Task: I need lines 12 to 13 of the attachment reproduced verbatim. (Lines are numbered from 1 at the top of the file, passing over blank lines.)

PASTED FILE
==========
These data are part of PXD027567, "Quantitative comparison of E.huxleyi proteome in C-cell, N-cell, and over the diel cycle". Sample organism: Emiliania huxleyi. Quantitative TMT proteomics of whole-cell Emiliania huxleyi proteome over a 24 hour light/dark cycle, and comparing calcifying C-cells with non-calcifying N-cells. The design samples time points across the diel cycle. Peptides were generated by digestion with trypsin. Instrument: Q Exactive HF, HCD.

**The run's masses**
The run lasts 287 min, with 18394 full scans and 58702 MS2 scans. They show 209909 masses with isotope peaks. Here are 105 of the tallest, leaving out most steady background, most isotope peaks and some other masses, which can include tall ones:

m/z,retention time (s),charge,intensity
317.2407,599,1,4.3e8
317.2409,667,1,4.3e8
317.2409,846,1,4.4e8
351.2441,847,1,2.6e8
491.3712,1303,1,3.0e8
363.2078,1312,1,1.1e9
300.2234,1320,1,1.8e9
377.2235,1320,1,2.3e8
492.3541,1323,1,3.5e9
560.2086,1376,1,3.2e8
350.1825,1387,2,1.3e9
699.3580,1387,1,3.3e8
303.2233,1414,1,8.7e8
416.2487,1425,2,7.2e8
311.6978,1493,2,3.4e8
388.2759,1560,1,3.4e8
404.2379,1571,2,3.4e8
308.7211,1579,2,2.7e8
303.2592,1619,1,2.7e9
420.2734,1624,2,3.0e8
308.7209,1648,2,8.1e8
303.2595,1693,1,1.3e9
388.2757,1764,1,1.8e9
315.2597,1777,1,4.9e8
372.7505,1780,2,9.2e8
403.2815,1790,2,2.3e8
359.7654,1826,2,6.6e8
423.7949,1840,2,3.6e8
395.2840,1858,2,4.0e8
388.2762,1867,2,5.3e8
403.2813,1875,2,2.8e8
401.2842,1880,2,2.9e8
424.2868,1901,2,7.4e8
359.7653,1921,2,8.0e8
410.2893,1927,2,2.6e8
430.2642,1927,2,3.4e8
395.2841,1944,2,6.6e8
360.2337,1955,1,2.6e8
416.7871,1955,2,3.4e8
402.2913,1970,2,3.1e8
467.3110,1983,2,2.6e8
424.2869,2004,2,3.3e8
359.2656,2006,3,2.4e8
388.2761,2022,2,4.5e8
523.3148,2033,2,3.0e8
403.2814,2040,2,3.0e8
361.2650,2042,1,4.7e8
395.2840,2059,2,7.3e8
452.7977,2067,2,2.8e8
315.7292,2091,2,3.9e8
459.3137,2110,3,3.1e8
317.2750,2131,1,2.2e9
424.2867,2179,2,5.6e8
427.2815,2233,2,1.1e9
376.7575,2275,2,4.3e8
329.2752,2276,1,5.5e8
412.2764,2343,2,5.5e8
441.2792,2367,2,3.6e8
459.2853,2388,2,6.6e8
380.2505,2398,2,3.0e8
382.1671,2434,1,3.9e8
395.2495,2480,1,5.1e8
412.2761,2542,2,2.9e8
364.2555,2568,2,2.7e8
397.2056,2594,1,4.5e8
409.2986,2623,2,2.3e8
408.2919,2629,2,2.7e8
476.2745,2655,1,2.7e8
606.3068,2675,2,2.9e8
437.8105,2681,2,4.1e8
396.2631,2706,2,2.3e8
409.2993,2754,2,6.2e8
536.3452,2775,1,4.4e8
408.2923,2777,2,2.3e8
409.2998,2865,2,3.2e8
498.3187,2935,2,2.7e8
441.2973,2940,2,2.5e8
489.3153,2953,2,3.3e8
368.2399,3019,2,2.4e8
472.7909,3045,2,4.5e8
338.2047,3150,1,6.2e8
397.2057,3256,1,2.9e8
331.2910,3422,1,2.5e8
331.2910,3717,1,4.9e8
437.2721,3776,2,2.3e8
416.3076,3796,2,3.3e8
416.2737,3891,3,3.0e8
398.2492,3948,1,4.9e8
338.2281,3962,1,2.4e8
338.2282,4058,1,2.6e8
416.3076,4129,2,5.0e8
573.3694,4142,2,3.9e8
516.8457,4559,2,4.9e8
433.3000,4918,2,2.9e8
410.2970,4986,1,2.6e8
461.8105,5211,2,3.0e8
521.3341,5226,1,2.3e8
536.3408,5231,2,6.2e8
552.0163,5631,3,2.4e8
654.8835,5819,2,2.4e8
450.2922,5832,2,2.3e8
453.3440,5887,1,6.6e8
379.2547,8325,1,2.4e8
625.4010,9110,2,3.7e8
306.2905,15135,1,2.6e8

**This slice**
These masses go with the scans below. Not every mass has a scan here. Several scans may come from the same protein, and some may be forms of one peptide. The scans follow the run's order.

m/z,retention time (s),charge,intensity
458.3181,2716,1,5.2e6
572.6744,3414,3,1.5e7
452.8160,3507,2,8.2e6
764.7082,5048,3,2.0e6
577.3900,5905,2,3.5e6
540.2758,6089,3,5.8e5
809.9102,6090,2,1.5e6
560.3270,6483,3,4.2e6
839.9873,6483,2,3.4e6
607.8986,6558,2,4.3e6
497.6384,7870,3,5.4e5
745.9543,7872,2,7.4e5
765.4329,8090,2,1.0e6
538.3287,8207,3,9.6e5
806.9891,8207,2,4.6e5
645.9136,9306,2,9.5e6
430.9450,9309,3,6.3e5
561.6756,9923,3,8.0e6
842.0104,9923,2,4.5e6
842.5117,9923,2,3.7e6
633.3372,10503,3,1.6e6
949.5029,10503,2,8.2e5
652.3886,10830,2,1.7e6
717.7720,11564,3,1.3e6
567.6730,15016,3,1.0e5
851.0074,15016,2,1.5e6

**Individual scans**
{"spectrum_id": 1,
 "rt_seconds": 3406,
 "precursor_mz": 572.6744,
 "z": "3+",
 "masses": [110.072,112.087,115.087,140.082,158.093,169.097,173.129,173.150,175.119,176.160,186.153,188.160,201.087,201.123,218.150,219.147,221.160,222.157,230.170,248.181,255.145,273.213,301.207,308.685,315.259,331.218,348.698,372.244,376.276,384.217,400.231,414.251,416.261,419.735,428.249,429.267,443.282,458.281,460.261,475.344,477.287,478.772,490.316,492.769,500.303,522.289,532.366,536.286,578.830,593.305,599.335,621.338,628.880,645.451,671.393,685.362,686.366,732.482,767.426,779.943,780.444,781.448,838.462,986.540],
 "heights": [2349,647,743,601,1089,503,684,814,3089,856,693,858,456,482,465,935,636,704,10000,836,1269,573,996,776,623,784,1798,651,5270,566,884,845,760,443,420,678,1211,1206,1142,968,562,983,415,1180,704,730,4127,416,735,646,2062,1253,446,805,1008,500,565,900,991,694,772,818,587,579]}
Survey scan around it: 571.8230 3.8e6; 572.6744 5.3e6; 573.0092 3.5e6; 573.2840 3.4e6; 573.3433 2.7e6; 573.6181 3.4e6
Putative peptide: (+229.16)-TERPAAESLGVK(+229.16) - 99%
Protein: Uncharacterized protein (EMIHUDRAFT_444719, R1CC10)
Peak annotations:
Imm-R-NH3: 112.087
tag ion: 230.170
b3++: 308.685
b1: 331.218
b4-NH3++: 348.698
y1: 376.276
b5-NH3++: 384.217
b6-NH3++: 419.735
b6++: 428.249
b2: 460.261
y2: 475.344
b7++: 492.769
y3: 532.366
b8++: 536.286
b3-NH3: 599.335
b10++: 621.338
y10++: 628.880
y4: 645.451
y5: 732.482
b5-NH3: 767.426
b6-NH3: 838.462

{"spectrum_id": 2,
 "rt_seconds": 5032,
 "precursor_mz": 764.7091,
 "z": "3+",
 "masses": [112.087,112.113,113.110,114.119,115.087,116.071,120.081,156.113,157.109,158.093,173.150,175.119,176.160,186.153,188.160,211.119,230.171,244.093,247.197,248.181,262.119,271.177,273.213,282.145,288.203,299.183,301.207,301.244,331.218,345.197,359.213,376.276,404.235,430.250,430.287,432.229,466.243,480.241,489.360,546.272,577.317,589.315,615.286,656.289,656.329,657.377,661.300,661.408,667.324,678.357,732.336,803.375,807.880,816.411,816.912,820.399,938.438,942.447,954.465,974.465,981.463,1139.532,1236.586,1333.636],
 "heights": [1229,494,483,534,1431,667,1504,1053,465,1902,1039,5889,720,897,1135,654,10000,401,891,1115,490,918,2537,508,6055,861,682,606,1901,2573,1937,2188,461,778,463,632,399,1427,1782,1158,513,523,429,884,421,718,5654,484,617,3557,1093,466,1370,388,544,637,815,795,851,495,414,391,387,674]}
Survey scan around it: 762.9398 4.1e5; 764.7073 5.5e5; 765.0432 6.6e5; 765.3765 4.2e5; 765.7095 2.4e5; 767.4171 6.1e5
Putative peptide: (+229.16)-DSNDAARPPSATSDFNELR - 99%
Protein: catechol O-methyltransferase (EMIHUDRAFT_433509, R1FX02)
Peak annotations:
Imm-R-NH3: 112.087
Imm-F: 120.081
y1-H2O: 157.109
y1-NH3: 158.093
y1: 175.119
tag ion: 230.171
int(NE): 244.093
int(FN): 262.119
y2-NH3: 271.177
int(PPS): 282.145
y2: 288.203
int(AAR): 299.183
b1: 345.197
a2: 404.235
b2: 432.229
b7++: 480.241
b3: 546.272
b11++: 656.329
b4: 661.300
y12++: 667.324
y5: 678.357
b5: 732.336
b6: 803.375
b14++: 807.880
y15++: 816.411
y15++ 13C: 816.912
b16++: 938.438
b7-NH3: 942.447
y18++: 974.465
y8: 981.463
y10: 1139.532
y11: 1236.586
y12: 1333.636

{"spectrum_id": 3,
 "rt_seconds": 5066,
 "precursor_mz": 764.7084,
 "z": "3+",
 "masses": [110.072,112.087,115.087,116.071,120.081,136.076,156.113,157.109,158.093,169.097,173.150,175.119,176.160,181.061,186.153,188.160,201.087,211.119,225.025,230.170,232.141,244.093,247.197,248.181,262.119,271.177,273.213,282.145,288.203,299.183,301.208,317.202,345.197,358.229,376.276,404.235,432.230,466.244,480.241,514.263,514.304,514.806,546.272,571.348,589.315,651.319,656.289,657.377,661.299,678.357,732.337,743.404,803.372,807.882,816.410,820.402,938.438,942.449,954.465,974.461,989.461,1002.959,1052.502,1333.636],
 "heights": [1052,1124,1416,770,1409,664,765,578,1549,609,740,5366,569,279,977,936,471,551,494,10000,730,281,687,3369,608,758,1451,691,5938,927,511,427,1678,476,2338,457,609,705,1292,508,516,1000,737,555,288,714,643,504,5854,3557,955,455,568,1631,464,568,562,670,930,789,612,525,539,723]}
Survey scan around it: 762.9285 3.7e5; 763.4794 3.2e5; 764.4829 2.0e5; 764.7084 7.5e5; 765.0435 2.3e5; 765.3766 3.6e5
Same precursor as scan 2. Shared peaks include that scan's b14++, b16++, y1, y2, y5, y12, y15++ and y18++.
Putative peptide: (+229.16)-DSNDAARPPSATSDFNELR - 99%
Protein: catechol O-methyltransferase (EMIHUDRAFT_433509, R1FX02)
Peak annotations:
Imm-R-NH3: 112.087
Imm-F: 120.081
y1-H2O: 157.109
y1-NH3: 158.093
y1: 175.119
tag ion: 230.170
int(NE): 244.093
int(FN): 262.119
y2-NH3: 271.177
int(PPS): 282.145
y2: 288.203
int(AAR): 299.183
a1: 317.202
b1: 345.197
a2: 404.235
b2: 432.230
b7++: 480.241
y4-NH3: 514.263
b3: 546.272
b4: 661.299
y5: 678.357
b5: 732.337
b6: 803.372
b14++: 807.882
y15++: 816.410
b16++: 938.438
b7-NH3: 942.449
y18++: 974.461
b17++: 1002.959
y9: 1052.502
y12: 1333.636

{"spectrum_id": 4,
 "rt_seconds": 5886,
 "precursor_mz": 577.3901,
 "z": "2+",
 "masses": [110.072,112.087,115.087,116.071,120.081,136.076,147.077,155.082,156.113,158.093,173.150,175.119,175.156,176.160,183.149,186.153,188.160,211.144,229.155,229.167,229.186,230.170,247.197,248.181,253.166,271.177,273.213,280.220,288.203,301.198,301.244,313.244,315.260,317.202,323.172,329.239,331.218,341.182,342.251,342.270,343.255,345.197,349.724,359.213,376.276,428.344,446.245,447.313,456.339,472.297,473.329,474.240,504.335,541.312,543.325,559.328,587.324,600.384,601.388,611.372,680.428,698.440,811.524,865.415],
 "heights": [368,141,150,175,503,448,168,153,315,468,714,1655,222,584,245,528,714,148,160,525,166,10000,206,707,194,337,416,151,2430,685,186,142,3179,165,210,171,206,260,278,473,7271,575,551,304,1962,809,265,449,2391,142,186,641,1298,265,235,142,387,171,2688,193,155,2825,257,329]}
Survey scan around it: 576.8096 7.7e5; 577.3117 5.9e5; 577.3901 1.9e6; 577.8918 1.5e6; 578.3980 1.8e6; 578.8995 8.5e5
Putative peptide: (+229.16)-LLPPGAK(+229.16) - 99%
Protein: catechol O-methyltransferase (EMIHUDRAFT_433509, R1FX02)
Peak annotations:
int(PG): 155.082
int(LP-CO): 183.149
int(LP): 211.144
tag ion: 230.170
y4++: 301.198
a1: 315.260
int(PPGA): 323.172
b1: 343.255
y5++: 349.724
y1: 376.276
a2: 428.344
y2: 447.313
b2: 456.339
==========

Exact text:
377.2235,1320,1,2.3e8
492.3541,1323,1,3.5e9